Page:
The company has initiated enrollment for a phase 2, adaptive, open label clinical trial in adults with GBM. A pre-planned, non-binding futility analysis will be performed after about 30% to 50% of all planned patients have completed the primary endpoint at six months. The company has also received FDA Orphan Drug designation.
Kite plans to submit supplemental BLA for Yescarta. Kite, a Gilead Company, has announced positive top-line results from the phase 3 ZUMA-7 trial of CAR T-cell therapy Yescarta (axicabtagene ciloleucel) in second-line relapsed or refractory large B-cell lymphoma. The trial met the primary endpoint of event-free survival, with a 60% reduction in the risk of disease progression, introduction of new lymphoma therapy or death over current standard of care, which is chemotherapy plus stem cell transplant.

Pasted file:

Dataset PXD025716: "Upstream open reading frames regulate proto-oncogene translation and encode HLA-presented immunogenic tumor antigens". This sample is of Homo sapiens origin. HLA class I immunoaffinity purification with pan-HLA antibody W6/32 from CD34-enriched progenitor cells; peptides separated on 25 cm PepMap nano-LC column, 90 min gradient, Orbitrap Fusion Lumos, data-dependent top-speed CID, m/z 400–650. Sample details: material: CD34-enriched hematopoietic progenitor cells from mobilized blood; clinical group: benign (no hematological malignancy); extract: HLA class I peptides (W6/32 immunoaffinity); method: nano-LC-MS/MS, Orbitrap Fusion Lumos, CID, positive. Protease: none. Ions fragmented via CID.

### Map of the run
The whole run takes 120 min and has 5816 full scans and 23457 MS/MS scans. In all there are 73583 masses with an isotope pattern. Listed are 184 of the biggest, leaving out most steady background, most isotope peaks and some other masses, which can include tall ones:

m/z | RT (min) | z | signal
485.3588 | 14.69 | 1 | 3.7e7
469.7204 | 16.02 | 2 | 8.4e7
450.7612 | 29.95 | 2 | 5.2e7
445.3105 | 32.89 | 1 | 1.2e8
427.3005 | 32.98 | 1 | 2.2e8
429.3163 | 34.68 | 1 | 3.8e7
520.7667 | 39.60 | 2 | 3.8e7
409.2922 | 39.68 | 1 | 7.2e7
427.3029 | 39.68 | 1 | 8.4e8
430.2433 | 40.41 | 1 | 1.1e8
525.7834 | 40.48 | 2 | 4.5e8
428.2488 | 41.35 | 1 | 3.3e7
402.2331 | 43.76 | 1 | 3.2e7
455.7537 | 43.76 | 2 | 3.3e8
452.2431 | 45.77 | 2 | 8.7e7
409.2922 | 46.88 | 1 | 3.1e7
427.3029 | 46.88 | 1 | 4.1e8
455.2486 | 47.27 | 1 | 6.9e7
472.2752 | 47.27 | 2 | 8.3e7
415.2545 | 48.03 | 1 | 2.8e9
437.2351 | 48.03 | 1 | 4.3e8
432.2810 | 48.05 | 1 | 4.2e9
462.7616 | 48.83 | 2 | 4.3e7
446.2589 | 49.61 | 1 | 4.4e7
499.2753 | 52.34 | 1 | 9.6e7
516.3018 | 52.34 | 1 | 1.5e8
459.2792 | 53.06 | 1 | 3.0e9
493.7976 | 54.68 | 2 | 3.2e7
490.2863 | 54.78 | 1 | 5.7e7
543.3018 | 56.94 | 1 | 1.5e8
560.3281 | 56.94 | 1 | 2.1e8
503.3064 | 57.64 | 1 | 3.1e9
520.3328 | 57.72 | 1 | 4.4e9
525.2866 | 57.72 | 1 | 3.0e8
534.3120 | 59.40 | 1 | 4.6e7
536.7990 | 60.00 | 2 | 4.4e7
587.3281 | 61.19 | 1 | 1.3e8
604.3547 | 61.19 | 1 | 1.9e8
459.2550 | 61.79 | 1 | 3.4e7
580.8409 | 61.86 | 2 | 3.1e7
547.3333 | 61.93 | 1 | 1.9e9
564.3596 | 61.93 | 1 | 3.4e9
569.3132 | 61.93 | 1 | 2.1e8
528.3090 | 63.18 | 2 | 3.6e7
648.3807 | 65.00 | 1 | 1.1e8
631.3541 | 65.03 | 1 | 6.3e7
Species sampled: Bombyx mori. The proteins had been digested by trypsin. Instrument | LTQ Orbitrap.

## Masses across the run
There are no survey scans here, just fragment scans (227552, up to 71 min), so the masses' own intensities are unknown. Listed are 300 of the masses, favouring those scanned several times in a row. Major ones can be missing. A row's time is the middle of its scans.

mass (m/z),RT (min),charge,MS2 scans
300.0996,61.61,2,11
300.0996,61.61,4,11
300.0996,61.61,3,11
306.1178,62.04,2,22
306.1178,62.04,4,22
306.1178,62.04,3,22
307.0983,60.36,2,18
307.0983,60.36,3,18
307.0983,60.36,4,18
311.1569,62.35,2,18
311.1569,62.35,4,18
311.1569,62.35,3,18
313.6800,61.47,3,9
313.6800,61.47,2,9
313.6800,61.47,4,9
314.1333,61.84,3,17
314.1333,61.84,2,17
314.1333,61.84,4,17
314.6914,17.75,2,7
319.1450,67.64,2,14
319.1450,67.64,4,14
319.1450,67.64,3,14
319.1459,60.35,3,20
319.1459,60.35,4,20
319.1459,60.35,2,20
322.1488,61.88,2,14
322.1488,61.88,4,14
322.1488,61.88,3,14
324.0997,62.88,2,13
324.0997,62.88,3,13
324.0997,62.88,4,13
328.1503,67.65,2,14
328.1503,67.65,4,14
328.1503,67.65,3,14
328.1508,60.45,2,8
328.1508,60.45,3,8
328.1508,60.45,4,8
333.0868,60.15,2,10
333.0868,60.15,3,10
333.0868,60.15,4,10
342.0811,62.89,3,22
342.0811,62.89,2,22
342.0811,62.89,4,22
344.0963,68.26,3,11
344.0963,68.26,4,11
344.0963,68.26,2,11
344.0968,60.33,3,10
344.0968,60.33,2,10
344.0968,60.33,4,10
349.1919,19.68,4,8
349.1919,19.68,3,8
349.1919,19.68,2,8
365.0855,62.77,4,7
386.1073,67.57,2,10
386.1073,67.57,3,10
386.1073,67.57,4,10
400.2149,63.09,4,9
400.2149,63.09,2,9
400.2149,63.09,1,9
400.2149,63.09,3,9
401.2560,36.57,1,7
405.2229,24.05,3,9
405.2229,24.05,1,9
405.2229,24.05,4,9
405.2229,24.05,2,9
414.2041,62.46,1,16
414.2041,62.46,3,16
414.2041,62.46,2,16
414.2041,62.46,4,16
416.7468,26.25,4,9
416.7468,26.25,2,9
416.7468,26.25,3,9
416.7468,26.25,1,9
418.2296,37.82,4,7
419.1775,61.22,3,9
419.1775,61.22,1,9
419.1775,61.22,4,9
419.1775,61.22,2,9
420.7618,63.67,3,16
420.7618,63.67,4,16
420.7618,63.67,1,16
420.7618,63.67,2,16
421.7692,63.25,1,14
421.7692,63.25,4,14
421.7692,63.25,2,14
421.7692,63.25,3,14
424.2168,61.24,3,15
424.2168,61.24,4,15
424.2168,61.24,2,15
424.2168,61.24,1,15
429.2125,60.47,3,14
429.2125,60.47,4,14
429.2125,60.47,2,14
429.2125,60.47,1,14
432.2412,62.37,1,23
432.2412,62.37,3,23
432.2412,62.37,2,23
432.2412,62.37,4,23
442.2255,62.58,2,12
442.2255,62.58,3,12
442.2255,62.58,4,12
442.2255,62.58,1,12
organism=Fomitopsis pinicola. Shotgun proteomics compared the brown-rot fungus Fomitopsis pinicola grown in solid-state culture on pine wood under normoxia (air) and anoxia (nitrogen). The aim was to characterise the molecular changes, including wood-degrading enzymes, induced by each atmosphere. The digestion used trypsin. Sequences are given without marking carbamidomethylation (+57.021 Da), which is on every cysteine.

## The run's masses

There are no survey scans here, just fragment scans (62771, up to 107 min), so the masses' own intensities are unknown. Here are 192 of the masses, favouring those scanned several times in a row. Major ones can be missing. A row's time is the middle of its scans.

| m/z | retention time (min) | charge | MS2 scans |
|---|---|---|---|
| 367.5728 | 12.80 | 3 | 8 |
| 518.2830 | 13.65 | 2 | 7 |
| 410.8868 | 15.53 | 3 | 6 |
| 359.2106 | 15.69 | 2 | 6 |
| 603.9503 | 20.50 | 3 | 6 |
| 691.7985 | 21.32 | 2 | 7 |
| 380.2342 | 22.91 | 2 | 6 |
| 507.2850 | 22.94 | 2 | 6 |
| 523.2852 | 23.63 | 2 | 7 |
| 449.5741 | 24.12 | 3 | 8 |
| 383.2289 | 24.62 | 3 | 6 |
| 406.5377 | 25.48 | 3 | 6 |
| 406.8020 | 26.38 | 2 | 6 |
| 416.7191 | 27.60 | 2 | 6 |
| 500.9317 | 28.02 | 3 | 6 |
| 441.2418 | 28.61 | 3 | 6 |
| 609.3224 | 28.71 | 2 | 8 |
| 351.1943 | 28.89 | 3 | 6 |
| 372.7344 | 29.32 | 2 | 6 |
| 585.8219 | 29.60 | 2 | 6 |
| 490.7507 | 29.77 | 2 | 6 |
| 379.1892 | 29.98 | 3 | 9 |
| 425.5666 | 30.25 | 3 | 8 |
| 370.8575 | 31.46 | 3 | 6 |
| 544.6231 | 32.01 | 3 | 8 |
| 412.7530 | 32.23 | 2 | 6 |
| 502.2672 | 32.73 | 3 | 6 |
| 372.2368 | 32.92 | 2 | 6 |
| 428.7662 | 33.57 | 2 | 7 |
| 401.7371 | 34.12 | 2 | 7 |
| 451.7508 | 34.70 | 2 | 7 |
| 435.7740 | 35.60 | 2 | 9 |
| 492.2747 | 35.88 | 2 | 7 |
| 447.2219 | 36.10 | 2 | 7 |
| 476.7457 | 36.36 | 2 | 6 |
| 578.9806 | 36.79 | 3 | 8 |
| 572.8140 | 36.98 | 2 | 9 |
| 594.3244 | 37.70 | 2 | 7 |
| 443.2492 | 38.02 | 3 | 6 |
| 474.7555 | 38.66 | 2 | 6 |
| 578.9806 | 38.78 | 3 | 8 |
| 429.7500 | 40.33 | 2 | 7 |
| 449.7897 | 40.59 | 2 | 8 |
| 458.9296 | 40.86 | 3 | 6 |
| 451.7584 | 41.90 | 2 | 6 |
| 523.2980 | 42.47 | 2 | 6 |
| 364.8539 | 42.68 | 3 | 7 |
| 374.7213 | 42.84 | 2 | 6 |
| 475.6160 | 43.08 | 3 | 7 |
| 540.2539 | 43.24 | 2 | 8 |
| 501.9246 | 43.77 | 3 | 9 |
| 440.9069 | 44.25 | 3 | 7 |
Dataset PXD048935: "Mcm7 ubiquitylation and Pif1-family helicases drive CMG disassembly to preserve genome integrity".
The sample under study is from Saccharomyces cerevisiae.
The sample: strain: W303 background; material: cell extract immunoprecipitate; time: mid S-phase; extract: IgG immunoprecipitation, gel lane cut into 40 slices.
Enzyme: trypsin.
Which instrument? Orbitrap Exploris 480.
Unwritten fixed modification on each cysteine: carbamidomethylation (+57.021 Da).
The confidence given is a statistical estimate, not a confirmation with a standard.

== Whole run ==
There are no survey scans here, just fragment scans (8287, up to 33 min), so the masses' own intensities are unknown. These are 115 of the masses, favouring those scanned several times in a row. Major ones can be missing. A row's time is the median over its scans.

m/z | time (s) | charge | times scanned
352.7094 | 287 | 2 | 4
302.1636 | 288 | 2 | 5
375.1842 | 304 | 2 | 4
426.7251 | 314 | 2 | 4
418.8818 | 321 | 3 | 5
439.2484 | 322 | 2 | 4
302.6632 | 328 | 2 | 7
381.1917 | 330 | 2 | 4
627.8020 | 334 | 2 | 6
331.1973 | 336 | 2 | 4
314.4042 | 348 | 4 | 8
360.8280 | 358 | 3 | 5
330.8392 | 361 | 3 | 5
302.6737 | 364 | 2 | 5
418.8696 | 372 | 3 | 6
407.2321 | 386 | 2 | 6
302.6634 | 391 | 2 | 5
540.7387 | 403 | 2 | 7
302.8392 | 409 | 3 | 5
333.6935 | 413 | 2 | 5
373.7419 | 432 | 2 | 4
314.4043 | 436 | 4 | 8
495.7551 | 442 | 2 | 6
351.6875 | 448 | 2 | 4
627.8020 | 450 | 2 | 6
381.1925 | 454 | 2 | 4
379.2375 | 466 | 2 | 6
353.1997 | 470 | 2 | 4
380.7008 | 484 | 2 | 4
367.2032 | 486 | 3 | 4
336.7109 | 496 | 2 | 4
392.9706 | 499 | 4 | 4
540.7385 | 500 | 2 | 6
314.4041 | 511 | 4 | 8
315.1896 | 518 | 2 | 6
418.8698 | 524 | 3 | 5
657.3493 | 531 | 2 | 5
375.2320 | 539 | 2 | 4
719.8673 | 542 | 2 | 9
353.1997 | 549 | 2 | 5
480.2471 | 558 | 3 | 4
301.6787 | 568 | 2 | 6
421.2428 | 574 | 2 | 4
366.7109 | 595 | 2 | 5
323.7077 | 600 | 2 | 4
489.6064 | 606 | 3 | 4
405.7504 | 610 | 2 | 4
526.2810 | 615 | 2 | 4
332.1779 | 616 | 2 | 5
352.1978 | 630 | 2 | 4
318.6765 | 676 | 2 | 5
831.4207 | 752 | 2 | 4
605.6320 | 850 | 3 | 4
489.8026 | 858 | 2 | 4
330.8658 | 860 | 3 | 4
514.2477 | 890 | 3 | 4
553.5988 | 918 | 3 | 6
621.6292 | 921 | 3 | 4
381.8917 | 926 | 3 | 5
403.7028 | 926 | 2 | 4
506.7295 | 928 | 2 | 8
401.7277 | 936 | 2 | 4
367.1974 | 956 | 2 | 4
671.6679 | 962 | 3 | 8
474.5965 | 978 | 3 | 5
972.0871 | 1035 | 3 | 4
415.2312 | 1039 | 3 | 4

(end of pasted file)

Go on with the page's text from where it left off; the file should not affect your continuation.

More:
Safety results from the study were consistent with or lower than the known safety profile of Yescarta for the treatment of LBCL in the third-line setting. Six percent of patients experienced cytokine release syndrome Grade 3 or higher, with a median onset of three days, and 21% experienced neurological events Grade 3 or higher. No new safety concerns were identified in this second-line setting.
Yescarta is a CD19-directed genetically modified autologous T cell immunotherapy already available to treat adult patients with relapsed or refractory large B-cell lymphoma after two or more lines of systemic therapy, including diffuse large B-cell lymphoma and adult patients with relapsed or refractory follicular lymphoma after two or more lines of systemic therapy.